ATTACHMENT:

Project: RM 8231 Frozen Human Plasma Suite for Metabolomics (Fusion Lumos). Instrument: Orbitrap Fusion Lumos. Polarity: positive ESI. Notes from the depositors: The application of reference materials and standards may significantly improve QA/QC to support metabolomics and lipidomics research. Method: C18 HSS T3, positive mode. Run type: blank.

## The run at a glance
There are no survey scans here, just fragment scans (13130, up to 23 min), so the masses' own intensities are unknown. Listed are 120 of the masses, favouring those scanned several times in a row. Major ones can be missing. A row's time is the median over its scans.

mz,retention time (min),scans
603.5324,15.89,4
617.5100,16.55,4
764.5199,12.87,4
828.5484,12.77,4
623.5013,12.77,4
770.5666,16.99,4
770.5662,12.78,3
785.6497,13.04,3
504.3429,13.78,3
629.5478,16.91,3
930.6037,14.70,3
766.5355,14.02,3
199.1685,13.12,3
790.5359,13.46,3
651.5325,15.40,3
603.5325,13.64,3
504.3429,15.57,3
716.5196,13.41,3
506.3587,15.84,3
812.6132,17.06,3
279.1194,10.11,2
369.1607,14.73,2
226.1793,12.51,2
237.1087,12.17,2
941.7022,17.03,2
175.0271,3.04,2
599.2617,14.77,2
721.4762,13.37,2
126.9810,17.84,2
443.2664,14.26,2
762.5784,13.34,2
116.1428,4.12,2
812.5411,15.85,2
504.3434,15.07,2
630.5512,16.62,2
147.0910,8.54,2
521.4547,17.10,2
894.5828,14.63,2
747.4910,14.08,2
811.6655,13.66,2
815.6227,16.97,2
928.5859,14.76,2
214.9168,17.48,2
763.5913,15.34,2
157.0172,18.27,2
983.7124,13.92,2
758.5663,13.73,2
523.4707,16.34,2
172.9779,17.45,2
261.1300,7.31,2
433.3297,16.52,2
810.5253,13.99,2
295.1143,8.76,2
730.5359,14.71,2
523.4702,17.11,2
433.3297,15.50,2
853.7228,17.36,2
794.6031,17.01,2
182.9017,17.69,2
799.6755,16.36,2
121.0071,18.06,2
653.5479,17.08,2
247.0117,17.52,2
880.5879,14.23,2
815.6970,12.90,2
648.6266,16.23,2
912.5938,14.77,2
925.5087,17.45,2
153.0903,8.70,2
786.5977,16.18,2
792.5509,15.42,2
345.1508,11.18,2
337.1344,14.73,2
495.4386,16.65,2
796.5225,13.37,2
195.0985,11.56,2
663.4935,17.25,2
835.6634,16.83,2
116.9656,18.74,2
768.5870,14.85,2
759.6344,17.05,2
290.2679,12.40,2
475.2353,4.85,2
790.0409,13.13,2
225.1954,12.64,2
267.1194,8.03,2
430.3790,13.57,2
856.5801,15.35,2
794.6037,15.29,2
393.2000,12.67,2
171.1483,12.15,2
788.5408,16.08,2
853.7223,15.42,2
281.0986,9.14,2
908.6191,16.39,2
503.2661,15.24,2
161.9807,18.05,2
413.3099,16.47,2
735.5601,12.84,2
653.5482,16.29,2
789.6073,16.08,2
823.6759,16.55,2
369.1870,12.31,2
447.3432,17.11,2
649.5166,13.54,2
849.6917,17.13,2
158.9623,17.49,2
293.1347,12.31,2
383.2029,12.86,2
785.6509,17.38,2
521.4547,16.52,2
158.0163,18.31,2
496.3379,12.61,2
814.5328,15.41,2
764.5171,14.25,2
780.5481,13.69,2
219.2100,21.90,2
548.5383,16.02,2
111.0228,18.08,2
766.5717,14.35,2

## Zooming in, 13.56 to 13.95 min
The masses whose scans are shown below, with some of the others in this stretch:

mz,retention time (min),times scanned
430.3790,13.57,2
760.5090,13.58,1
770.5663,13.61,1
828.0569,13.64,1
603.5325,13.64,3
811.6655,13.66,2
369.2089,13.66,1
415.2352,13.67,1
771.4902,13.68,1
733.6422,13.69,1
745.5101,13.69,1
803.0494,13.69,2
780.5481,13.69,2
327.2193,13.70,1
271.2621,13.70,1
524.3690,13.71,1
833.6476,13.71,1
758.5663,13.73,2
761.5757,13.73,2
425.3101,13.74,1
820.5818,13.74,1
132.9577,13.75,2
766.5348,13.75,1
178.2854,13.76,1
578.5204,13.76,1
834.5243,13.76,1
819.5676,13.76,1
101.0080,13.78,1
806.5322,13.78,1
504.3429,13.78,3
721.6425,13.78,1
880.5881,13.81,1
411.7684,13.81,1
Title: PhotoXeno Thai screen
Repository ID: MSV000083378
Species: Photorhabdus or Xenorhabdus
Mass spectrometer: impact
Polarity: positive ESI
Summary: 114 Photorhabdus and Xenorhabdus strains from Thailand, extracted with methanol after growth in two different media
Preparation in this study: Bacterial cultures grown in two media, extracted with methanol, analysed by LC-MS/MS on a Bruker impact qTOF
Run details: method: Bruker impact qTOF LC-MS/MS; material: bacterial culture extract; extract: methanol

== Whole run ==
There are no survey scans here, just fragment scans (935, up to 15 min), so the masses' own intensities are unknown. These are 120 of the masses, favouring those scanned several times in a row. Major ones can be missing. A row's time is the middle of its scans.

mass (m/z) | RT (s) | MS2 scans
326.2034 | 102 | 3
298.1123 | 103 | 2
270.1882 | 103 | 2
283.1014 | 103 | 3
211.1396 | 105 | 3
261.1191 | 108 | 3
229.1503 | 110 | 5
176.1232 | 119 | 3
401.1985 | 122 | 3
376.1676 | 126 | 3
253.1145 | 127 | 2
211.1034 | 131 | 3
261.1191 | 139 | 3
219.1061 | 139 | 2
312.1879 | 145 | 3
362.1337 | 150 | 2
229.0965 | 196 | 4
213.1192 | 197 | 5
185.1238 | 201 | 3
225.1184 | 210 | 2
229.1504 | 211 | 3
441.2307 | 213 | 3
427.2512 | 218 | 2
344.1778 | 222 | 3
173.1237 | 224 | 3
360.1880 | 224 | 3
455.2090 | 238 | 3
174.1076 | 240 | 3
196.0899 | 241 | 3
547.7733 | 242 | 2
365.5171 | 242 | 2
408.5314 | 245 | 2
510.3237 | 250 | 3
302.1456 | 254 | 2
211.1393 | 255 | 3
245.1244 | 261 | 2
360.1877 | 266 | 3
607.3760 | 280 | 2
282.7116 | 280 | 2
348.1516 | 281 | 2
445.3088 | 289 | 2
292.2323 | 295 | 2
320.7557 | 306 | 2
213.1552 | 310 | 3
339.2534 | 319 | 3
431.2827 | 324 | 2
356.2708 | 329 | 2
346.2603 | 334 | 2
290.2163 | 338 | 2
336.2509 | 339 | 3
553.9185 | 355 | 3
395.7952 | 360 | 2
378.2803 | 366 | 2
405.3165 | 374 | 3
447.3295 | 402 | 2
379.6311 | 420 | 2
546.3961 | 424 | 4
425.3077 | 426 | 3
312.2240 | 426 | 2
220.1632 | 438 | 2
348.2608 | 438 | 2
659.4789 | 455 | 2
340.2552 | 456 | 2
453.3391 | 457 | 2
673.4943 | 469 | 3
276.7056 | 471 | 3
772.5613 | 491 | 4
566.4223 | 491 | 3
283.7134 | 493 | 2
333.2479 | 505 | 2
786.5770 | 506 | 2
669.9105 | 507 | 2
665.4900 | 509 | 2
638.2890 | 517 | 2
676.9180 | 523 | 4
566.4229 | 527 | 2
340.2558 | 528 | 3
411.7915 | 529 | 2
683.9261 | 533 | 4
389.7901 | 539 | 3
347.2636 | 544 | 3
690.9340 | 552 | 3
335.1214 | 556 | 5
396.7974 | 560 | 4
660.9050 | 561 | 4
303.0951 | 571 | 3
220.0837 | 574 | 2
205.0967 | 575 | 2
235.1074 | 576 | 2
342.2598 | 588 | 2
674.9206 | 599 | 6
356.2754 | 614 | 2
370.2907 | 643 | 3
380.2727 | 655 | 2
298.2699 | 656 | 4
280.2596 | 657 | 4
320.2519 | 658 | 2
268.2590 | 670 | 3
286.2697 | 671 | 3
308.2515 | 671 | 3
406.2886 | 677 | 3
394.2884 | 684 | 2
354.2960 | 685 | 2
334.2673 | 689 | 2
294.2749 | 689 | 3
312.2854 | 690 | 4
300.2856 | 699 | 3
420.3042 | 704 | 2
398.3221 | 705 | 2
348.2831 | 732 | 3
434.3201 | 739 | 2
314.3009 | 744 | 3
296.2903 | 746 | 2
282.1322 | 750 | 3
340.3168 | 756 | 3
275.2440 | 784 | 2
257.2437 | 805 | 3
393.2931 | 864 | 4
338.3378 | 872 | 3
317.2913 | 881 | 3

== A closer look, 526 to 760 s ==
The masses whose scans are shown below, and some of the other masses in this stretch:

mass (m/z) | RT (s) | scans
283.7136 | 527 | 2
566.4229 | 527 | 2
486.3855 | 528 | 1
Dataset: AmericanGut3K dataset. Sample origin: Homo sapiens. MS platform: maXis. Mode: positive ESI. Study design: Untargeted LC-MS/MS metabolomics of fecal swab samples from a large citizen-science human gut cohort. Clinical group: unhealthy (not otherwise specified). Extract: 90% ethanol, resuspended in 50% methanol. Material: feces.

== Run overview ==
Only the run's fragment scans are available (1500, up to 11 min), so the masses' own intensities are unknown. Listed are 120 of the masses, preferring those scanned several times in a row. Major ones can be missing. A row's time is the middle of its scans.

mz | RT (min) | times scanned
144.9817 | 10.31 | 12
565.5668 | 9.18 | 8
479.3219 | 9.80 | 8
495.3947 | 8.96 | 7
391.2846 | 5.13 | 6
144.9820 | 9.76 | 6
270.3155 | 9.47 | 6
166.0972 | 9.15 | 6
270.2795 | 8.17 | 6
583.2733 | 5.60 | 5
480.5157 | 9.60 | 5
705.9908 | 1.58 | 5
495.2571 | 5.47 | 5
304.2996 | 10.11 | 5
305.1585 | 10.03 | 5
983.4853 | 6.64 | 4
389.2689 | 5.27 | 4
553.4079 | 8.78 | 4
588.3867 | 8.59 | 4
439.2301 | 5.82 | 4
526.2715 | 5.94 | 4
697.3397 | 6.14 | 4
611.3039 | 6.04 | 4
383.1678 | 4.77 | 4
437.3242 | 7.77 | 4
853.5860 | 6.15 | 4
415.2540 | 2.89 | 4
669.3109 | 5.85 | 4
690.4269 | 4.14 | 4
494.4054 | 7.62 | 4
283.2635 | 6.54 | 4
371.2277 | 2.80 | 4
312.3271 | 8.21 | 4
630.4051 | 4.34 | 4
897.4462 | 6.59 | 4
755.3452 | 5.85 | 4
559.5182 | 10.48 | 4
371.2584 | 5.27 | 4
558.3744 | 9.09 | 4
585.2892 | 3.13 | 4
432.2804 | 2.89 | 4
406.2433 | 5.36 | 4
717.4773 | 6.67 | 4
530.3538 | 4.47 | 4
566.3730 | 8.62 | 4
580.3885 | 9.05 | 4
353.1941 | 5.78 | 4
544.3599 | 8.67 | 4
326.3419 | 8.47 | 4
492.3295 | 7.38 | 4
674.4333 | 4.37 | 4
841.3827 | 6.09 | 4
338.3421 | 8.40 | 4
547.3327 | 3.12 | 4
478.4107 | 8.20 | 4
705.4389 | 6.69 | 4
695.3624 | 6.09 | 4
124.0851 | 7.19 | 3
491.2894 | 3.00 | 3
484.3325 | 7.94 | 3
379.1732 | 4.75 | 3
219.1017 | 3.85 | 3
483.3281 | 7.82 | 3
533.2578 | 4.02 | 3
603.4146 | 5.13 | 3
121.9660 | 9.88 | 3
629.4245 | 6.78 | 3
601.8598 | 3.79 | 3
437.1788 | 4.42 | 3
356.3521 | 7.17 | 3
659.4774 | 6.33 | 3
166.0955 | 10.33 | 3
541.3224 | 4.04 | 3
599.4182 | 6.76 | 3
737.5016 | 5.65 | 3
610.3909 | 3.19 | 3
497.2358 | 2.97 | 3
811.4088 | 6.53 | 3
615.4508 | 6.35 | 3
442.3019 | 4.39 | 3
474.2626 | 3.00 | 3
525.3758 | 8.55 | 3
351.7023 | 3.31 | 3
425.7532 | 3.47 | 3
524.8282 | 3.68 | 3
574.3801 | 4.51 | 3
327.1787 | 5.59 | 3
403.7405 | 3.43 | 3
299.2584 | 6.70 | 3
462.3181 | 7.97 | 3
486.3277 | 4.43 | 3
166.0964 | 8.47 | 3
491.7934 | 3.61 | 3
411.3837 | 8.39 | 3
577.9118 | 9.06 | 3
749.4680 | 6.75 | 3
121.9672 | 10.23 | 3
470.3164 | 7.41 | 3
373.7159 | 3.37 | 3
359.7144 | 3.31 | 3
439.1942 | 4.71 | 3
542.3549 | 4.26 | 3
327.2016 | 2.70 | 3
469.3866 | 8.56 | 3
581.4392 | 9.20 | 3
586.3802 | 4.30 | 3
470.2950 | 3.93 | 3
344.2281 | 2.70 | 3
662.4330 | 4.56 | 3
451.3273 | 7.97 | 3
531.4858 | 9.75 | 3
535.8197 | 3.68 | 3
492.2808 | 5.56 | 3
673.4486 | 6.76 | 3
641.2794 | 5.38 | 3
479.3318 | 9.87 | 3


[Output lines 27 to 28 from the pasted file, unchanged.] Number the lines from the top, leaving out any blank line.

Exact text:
226.1793,12.51,2
237.1087,12.17,2